Packaging company DS Smith’s White Paper ‘One Step Away from Zero Waste‘ includes a call for an incineration tax and a recognition of incineration as a barrier to the circular economy.

The report states:

  • “Increasing landfill tax and introducing an incineration tax would do much to highlight the true value of resources as well as considering tax rebates on goods made from recycled content.”
  • “Activities at the bottom of the waste hierarchy including waste to energy and landfill are often replacing recycling and resource reuse as a method of handling waste materials which is completely contrary to a sustainable circular economy environment and mean significant and unnecessary costs are incurred.”
  • “Most importantly of all, businesses mustn’t allow waste to energy to become the ‘new landfill’. Instead of directing waste to waste to energy and landfill sites, industry needs to recognise the cost, environmental and sustainable benefits of turning these materials back into something useful once more.”

As reported in May 2014, DS Smith’s evidence to EFRACOM’s inquiry into Waste Management in England stated that: “…processing materials through thermal treatment plants is not recycling and therefore should not count towards the country’ recycling rates. It has a negative impact on recycling and does not follow the principles of the waste hierarchy.”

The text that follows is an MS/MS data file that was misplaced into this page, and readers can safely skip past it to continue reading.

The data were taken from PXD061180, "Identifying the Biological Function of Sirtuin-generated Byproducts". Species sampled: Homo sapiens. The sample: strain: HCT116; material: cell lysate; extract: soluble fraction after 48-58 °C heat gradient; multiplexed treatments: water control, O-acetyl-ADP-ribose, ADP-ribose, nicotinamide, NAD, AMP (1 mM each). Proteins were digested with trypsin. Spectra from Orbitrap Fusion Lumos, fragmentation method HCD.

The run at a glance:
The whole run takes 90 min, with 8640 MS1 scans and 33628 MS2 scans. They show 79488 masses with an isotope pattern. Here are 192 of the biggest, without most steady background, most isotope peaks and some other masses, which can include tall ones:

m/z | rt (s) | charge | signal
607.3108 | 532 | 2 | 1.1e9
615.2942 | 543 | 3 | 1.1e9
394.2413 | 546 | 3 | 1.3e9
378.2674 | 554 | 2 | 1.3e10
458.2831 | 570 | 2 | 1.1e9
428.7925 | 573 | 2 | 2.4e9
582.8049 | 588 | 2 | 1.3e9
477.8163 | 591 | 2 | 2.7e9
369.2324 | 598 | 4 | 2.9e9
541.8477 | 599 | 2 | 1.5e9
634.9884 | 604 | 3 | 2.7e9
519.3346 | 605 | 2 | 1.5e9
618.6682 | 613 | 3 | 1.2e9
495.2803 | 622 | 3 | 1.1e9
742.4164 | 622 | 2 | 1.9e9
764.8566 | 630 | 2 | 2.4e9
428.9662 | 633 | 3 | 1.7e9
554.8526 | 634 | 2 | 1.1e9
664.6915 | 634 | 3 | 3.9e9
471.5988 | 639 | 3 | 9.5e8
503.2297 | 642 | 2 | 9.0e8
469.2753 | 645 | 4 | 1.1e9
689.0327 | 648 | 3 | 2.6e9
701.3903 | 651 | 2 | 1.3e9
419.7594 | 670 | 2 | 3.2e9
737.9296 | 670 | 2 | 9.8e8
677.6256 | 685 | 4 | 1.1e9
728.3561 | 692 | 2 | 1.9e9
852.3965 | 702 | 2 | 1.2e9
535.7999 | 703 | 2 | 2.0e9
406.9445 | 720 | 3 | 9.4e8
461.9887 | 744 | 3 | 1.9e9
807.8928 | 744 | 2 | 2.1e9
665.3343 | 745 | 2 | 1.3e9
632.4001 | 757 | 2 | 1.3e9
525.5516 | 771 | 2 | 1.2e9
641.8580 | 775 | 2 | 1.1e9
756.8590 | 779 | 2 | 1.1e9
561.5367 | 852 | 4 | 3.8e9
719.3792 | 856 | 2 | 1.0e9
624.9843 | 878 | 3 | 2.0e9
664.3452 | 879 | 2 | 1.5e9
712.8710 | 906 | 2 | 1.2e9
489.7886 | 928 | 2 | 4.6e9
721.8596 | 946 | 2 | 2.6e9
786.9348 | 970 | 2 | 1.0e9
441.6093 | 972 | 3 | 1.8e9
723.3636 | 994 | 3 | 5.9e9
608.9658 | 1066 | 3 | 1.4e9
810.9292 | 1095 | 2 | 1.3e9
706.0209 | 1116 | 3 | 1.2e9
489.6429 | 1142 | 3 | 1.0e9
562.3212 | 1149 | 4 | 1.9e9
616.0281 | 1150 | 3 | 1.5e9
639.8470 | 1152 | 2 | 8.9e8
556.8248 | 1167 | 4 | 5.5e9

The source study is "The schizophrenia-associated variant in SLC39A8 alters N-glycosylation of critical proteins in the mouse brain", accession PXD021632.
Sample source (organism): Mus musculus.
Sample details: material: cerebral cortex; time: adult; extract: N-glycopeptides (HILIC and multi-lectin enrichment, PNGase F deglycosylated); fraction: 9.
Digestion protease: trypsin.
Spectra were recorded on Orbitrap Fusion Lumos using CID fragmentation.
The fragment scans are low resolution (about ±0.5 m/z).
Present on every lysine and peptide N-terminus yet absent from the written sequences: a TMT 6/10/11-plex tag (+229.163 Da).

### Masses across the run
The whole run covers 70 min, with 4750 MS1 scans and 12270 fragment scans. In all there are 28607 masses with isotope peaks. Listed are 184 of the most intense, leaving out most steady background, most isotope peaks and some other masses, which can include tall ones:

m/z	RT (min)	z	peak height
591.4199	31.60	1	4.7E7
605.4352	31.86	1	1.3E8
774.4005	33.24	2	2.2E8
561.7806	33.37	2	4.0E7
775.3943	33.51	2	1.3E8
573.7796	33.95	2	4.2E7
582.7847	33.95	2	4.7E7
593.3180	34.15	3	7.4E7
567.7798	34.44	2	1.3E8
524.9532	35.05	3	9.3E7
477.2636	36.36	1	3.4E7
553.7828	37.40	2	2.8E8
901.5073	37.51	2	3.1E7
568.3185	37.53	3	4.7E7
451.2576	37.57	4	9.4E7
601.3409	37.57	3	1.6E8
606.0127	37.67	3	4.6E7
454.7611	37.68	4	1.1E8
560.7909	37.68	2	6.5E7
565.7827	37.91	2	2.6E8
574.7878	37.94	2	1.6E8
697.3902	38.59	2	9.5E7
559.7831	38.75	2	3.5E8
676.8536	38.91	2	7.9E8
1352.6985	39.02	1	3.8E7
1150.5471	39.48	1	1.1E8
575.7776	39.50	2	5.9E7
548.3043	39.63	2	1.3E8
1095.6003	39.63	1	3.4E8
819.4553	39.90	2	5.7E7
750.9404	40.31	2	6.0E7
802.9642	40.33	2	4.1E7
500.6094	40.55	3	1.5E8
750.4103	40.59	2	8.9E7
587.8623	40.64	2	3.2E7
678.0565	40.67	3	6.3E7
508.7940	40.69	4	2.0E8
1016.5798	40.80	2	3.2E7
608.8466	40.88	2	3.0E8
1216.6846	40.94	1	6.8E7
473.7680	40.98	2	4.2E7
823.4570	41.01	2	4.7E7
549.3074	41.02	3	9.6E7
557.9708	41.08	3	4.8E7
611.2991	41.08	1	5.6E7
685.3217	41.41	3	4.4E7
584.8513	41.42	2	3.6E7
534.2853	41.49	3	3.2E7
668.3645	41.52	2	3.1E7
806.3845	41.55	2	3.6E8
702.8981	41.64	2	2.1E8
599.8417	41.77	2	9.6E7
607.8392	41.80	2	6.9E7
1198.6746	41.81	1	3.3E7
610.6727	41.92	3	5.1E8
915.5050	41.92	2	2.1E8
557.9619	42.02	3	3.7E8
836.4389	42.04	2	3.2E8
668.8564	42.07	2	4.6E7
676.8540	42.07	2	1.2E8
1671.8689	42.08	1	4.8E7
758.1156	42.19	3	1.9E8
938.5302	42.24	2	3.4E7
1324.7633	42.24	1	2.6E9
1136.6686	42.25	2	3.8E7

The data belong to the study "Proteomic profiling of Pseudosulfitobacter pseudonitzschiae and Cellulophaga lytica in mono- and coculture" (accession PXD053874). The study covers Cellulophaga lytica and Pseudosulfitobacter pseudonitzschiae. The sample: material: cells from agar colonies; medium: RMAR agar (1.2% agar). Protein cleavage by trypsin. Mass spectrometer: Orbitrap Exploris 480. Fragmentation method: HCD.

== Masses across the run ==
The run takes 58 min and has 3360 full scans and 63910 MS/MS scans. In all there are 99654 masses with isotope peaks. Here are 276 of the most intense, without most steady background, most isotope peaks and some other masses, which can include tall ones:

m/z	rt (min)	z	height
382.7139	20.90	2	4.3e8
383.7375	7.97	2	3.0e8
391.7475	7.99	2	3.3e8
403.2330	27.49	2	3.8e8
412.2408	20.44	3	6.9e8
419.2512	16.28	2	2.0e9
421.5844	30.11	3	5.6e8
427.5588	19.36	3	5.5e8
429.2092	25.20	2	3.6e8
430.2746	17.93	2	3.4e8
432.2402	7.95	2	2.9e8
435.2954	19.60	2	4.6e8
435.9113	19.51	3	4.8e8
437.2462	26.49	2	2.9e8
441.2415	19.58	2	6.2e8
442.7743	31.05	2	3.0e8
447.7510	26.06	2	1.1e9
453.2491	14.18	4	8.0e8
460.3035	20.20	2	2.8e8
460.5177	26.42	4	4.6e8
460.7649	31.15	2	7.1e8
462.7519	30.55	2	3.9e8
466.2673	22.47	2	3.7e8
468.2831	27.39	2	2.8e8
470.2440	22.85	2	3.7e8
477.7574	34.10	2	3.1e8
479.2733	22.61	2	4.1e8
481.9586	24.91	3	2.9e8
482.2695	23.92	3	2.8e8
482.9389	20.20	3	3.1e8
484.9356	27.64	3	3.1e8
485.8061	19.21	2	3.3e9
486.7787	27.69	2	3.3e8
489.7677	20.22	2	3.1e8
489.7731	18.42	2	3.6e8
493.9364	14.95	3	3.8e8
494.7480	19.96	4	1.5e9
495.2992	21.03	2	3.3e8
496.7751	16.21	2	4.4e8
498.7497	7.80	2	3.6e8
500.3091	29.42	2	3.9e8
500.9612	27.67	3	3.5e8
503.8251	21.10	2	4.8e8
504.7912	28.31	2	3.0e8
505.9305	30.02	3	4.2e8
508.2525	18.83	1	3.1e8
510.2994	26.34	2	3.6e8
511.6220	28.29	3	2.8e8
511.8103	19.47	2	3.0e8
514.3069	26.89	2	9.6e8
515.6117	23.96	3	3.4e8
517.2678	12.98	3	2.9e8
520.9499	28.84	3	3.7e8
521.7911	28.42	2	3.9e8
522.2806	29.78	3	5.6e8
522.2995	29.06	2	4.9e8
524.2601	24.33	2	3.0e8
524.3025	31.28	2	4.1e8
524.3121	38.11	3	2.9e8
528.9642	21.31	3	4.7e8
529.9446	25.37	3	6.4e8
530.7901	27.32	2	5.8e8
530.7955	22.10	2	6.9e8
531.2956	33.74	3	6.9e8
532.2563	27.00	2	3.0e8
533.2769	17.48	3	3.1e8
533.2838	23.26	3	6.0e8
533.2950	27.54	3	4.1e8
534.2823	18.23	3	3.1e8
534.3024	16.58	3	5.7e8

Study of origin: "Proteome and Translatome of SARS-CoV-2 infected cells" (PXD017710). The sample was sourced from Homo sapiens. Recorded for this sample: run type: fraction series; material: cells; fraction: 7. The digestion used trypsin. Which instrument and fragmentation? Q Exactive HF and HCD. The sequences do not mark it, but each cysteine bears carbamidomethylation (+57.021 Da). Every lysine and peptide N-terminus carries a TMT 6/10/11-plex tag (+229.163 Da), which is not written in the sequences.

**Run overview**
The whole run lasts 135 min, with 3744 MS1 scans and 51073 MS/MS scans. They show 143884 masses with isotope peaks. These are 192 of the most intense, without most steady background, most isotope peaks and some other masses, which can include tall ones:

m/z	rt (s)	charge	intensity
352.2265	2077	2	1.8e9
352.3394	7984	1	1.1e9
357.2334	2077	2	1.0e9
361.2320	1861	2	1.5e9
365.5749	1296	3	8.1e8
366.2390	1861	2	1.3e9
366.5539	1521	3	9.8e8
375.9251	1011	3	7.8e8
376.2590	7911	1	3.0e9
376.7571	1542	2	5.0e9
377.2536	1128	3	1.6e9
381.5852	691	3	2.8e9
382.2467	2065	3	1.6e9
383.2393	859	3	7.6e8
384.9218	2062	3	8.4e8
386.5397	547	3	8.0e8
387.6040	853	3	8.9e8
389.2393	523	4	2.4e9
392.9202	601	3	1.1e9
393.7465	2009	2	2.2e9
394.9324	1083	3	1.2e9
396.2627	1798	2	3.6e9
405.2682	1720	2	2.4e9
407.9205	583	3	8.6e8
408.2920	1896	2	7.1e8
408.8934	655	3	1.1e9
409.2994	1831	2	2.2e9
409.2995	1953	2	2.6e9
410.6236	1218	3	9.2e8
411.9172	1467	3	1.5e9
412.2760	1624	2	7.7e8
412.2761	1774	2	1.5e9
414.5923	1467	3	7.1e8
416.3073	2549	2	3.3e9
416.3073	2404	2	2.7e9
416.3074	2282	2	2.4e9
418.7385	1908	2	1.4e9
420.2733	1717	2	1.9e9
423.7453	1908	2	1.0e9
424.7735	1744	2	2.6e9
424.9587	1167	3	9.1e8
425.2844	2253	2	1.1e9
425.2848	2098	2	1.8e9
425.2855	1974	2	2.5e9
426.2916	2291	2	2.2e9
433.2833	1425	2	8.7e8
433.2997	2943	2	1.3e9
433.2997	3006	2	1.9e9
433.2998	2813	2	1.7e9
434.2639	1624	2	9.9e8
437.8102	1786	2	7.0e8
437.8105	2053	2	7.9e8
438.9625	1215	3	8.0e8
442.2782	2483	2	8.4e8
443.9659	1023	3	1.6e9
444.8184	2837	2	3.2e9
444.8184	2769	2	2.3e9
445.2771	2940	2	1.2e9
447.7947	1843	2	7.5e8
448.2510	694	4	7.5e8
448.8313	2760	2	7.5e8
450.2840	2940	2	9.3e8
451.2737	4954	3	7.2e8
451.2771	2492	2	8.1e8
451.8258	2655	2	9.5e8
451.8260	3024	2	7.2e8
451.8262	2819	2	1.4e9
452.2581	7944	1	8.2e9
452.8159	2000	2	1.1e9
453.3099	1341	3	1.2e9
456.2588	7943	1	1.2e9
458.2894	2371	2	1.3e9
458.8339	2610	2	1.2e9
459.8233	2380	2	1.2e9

Going further back, DS Smith Recycling’s Jim Malone stated in July 2013 that: “If we, as an industry and as a nation, walk blindly towards accepting incineration as a solution for the volumes of badly sorted recyclate rather than challenge our existing collection and sorting models then I consider this a form of environmental vandalism… I passionately believe this is the wrong path and we must not walk blindfold[ed] into a new resource wasting trap.”

Hopefully, DS Smith will now reconsider their collaboration with Wheelabrator on the 550ktpa SRF-burning merchant incinerator near the DS Smith Paper site at Kemsley Mill in Kent that is due to be operational in 2018.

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